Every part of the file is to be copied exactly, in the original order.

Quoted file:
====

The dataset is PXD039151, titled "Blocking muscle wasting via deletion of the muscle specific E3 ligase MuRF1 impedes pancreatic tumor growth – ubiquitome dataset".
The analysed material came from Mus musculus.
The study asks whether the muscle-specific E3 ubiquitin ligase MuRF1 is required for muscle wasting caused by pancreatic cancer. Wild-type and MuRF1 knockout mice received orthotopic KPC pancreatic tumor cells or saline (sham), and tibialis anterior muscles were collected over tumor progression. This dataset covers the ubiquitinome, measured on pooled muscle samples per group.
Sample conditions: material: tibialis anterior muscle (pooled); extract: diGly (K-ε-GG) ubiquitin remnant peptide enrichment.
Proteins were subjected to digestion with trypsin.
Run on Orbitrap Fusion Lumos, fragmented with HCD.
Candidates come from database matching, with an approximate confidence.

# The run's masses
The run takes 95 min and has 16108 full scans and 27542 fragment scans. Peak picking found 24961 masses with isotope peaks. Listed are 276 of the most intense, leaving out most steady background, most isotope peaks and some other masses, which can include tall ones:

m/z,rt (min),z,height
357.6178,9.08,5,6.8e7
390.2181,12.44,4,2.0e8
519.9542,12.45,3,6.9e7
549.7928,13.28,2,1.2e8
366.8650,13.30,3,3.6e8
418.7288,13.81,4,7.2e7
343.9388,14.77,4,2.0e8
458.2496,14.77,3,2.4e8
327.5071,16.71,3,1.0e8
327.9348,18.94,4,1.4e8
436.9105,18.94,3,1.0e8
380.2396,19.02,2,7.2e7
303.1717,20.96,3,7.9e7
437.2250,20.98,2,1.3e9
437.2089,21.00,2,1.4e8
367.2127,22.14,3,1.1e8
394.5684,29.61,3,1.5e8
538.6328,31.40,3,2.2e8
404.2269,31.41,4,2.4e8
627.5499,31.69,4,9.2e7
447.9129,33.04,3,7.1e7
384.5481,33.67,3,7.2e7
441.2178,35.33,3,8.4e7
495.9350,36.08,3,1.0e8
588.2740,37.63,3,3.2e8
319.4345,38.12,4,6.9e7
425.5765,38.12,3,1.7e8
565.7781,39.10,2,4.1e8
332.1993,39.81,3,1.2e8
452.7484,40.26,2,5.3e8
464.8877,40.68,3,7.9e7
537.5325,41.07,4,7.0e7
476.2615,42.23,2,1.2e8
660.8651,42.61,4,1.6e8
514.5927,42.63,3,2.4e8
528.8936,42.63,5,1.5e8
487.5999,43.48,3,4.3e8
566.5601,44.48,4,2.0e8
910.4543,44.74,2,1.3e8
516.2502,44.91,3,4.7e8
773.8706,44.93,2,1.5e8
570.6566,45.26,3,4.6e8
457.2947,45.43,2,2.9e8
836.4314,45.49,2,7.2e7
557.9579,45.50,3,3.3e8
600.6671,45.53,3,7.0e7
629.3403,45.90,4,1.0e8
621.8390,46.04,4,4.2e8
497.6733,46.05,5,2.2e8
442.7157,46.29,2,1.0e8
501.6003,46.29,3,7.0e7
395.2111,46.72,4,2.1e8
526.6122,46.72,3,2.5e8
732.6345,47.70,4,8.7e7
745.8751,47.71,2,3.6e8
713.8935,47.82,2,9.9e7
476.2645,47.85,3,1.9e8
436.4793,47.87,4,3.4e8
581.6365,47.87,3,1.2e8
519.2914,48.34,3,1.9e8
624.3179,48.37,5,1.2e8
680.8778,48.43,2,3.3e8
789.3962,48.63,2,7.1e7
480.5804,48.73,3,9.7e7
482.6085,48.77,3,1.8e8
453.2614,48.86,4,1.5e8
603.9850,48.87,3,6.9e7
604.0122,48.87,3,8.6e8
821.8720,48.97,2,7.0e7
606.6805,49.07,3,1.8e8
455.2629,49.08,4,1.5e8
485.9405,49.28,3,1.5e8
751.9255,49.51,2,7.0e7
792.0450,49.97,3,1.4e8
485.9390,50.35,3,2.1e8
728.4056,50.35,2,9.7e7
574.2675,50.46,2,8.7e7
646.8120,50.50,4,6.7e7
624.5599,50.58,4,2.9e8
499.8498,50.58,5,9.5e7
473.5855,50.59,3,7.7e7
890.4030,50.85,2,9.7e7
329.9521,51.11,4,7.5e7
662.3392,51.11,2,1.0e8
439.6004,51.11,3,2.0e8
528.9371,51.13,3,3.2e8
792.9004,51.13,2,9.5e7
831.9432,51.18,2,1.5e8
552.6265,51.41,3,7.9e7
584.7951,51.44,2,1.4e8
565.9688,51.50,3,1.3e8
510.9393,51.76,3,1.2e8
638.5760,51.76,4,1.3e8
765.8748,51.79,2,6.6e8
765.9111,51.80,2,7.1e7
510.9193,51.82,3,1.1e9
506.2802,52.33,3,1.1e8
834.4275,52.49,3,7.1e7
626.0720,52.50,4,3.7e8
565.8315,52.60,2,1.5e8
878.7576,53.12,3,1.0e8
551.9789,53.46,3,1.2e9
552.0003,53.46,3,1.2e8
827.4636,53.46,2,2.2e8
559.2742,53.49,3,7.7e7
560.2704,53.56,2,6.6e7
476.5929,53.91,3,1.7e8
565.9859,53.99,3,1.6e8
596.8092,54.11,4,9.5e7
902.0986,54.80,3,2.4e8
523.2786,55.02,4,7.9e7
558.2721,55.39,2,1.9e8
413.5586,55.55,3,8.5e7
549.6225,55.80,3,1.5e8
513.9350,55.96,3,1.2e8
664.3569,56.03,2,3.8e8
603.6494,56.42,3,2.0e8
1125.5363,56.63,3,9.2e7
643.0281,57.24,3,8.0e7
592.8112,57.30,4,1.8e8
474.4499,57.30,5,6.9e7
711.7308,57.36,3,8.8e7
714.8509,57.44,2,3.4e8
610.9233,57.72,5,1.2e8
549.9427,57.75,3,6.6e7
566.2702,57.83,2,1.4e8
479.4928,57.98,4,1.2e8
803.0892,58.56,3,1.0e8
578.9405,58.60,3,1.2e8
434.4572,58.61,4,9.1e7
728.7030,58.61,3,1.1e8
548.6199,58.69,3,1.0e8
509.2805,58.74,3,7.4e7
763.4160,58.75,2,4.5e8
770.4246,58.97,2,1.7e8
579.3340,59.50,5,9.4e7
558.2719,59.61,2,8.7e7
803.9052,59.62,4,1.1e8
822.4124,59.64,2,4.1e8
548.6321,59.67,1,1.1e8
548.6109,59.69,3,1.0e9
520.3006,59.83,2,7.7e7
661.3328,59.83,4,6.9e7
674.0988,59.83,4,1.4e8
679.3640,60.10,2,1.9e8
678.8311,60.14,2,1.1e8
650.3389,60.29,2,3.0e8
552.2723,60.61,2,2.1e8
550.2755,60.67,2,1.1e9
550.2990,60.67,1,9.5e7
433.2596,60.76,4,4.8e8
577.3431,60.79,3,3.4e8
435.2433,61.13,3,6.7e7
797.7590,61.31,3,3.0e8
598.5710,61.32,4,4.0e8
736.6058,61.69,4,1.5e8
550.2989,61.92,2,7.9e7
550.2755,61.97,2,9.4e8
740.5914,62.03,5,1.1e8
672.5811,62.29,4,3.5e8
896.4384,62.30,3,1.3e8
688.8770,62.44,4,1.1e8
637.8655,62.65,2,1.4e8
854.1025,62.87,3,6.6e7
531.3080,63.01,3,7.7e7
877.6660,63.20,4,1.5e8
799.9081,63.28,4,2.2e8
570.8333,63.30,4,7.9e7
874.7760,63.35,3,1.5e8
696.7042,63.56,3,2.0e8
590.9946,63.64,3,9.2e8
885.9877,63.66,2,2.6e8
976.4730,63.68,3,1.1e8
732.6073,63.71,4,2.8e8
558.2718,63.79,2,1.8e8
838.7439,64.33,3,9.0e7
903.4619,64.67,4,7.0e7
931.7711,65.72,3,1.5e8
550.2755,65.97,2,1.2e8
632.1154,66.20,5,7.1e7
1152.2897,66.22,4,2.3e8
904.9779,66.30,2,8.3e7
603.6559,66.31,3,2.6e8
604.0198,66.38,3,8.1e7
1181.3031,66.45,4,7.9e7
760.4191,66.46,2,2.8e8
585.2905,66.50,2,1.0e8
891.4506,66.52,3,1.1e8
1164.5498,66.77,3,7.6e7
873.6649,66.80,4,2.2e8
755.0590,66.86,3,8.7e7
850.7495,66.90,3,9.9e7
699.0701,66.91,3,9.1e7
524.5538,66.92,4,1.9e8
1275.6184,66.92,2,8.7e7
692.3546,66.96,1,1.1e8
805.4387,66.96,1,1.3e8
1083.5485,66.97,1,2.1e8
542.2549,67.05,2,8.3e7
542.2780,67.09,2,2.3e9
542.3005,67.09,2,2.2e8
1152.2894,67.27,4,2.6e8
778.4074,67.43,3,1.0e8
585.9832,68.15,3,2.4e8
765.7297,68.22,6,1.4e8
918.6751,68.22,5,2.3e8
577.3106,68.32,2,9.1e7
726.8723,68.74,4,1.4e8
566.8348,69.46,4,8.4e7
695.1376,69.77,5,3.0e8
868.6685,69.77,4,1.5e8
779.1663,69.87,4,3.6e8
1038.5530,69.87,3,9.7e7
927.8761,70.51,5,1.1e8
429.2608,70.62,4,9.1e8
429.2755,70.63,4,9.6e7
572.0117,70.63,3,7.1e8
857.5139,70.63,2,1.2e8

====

The dataset is PXD039151, titled "Blocking muscle wasting via deletion of the muscle specific E3 ligase MuRF1 impedes pancreatic tumor growth – ubiquitome dataset".
The analysed material came from Mus musculus.
The study asks whether the muscle-specific E3 ubiquitin ligase MuRF1 is required for muscle wasting caused by pancreatic cancer. Wild-type and MuRF1 knockout mice received orthotopic KPC pancreatic tumor cells or saline (sham), and tibialis anterior muscles were collected over tumor progression. This dataset covers the ubiquitinome, measured on pooled muscle samples per group.
Sample conditions: material: tibialis anterior muscle (pooled); extract: diGly (K-ε-GG) ubiquitin remnant peptide enrichment.
Proteins were subjected to digestion with trypsin.
Run on Orbitrap Fusion Lumos, fragmented with HCD.
Candidates come from database matching, with an approximate confidence.

# The run's masses
The run takes 95 min and has 16108 full scans and 27542 fragment scans. Peak picking found 24961 masses with isotope peaks. Listed are 276 of the most intense, leaving out most steady background, most isotope peaks and some other masses, which can include tall ones:

m/z,rt (min),z,height
357.6178,9.08,5,6.8e7
390.2181,12.44,4,2.0e8
519.9542,12.45,3,6.9e7
549.7928,13.28,2,1.2e8
366.8650,13.30,3,3.6e8
418.7288,13.81,4,7.2e7
343.9388,14.77,4,2.0e8
458.2496,14.77,3,2.4e8
327.5071,16.71,3,1.0e8
327.9348,18.94,4,1.4e8
436.9105,18.94,3,1.0e8
380.2396,19.02,2,7.2e7
303.1717,20.96,3,7.9e7
437.2250,20.98,2,1.3e9
437.2089,21.00,2,1.4e8
367.2127,22.14,3,1.1e8
394.5684,29.61,3,1.5e8
538.6328,31.40,3,2.2e8
404.2269,31.41,4,2.4e8
627.5499,31.69,4,9.2e7
447.9129,33.04,3,7.1e7
384.5481,33.67,3,7.2e7
441.2178,35.33,3,8.4e7
495.9350,36.08,3,1.0e8
588.2740,37.63,3,3.2e8
319.4345,38.12,4,6.9e7
425.5765,38.12,3,1.7e8
565.7781,39.10,2,4.1e8
332.1993,39.81,3,1.2e8
452.7484,40.26,2,5.3e8
464.8877,40.68,3,7.9e7
537.5325,41.07,4,7.0e7
476.2615,42.23,2,1.2e8
660.8651,42.61,4,1.6e8
514.5927,42.63,3,2.4e8
528.8936,42.63,5,1.5e8
487.5999,43.48,3,4.3e8
566.5601,44.48,4,2.0e8
910.4543,44.74,2,1.3e8
516.2502,44.91,3,4.7e8
773.8706,44.93,2,1.5e8
570.6566,45.26,3,4.6e8
457.2947,45.43,2,2.9e8
836.4314,45.49,2,7.2e7
557.9579,45.50,3,3.3e8
600.6671,45.53,3,7.0e7
629.3403,45.90,4,1.0e8
621.8390,46.04,4,4.2e8
497.6733,46.05,5,2.2e8
442.7157,46.29,2,1.0e8
501.6003,46.29,3,7.0e7
395.2111,46.72,4,2.1e8
526.6122,46.72,3,2.5e8
732.6345,47.70,4,8.7e7
745.8751,47.71,2,3.6e8
713.8935,47.82,2,9.9e7
476.2645,47.85,3,1.9e8
436.4793,47.87,4,3.4e8
581.6365,47.87,3,1.2e8
519.2914,48.34,3,1.9e8
624.3179,48.37,5,1.2e8
680.8778,48.43,2,3.3e8
789.3962,48.63,2,7.1e7
480.5804,48.73,3,9.7e7
482.6085,48.77,3,1.8e8
453.2614,48.86,4,1.5e8
603.9850,48.87,3,6.9e7
604.0122,48.87,3,8.6e8
821.8720,48.97,2,7.0e7
606.6805,49.07,3,1.8e8
455.2629,49.08,4,1.5e8
485.9405,49.28,3,1.5e8
751.9255,49.51,2,7.0e7
792.0450,49.97,3,1.4e8
485.9390,50.35,3,2.1e8
728.4056,50.35,2,9.7e7
574.2675,50.46,2,8.7e7
646.8120,50.50,4,6.7e7
624.5599,50.58,4,2.9e8
499.8498,50.58,5,9.5e7
473.5855,50.59,3,7.7e7
890.4030,50.85,2,9.7e7
329.9521,51.11,4,7.5e7
662.3392,51.11,2,1.0e8
439.6004,51.11,3,2.0e8
528.9371,51.13,3,3.2e8
792.9004,51.13,2,9.5e7
831.9432,51.18,2,1.5e8
552.6265,51.41,3,7.9e7
584.7951,51.44,2,1.4e8
565.9688,51.50,3,1.3e8
510.9393,51.76,3,1.2e8
638.5760,51.76,4,1.3e8
765.8748,51.79,2,6.6e8
765.9111,51.80,2,7.1e7
510.9193,51.82,3,1.1e9
506.2802,52.33,3,1.1e8
834.4275,52.49,3,7.1e7
626.0720,52.50,4,3.7e8
565.8315,52.60,2,1.5e8
878.7576,53.12,3,1.0e8
551.9789,53.46,3,1.2e9
552.0003,53.46,3,1.2e8
827.4636,53.46,2,2.2e8
559.2742,53.49,3,7.7e7
560.2704,53.56,2,6.6e7
476.5929,53.91,3,1.7e8
565.9859,53.99,3,1.6e8
596.8092,54.11,4,9.5e7
902.0986,54.80,3,2.4e8
523.2786,55.02,4,7.9e7
558.2721,55.39,2,1.9e8
413.5586,55.55,3,8.5e7
549.6225,55.80,3,1.5e8
513.9350,55.96,3,1.2e8
664.3569,56.03,2,3.8e8
603.6494,56.42,3,2.0e8
1125.5363,56.63,3,9.2e7
643.0281,57.24,3,8.0e7
592.8112,57.30,4,1.8e8
474.4499,57.30,5,6.9e7
711.7308,57.36,3,8.8e7
714.8509,57.44,2,3.4e8
610.9233,57.72,5,1.2e8
549.9427,57.75,3,6.6e7
566.2702,57.83,2,1.4e8
479.4928,57.98,4,1.2e8
803.0892,58.56,3,1.0e8
578.9405,58.60,3,1.2e8
434.4572,58.61,4,9.1e7
728.7030,58.61,3,1.1e8
548.6199,58.69,3,1.0e8
509.2805,58.74,3,7.4e7
763.4160,58.75,2,4.5e8
770.4246,58.97,2,1.7e8
579.3340,59.50,5,9.4e7
558.2719,59.61,2,8.7e7
803.9052,59.62,4,1.1e8
822.4124,59.64,2,4.1e8
548.6321,59.67,1,1.1e8
548.6109,59.69,3,1.0e9
520.3006,59.83,2,7.7e7
661.3328,59.83,4,6.9e7
674.0988,59.83,4,1.4e8
679.3640,60.10,2,1.9e8
678.8311,60.14,2,1.1e8
650.3389,60.29,2,3.0e8
552.2723,60.61,2,2.1e8
550.2755,60.67,2,1.1e9
550.2990,60.67,1,9.5e7
433.2596,60.76,4,4.8e8
577.3431,60.79,3,3.4e8
435.2433,61.13,3,6.7e7
797.7590,61.31,3,3.0e8
598.5710,61.32,4,4.0e8
736.6058,61.69,4,1.5e8
550.2989,61.92,2,7.9e7
550.2755,61.97,2,9.4e8
740.5914,62.03,5,1.1e8
672.5811,62.29,4,3.5e8
896.4384,62.30,3,1.3e8
688.8770,62.44,4,1.1e8
637.8655,62.65,2,1.4e8
854.1025,62.87,3,6.6e7
531.3080,63.01,3,7.7e7
877.6660,63.20,4,1.5e8
799.9081,63.28,4,2.2e8
570.8333,63.30,4,7.9e7
874.7760,63.35,3,1.5e8
696.7042,63.56,3,2.0e8
590.9946,63.64,3,9.2e8
885.9877,63.66,2,2.6e8
976.4730,63.68,3,1.1e8
732.6073,63.71,4,2.8e8
558.2718,63.79,2,1.8e8
838.7439,64.33,3,9.0e7
903.4619,64.67,4,7.0e7
931.7711,65.72,3,1.5e8
550.2755,65.97,2,1.2e8
632.1154,66.20,5,7.1e7
1152.2897,66.22,4,2.3e8
904.9779,66.30,2,8.3e7
603.6559,66.31,3,2.6e8
604.0198,66.38,3,8.1e7
1181.3031,66.45,4,7.9e7
760.4191,66.46,2,2.8e8
585.2905,66.50,2,1.0e8
891.4506,66.52,3,1.1e8
1164.5498,66.77,3,7.6e7
873.6649,66.80,4,2.2e8
755.0590,66.86,3,8.7e7
850.7495,66.90,3,9.9e7
699.0701,66.91,3,9.1e7
524.5538,66.92,4,1.9e8
1275.6184,66.92,2,8.7e7
692.3546,66.96,1,1.1e8
805.4387,66.96,1,1.3e8
1083.5485,66.97,1,2.1e8
542.2549,67.05,2,8.3e7
542.2780,67.09,2,2.3e9
542.3005,67.09,2,2.2e8
1152.2894,67.27,4,2.6e8
778.4074,67.43,3,1.0e8
585.9832,68.15,3,2.4e8
765.7297,68.22,6,1.4e8
918.6751,68.22,5,2.3e8
577.3106,68.32,2,9.1e7
726.8723,68.74,4,1.4e8
566.8348,69.46,4,8.4e7
695.1376,69.77,5,3.0e8
868.6685,69.77,4,1.5e8
779.1663,69.87,4,3.6e8
1038.5530,69.87,3,9.7e7
927.8761,70.51,5,1.1e8
429.2608,70.62,4,9.1e8
429.2755,70.63,4,9.6e7
572.0117,70.63,3,7.1e8
857.5139,70.63,2,1.2e8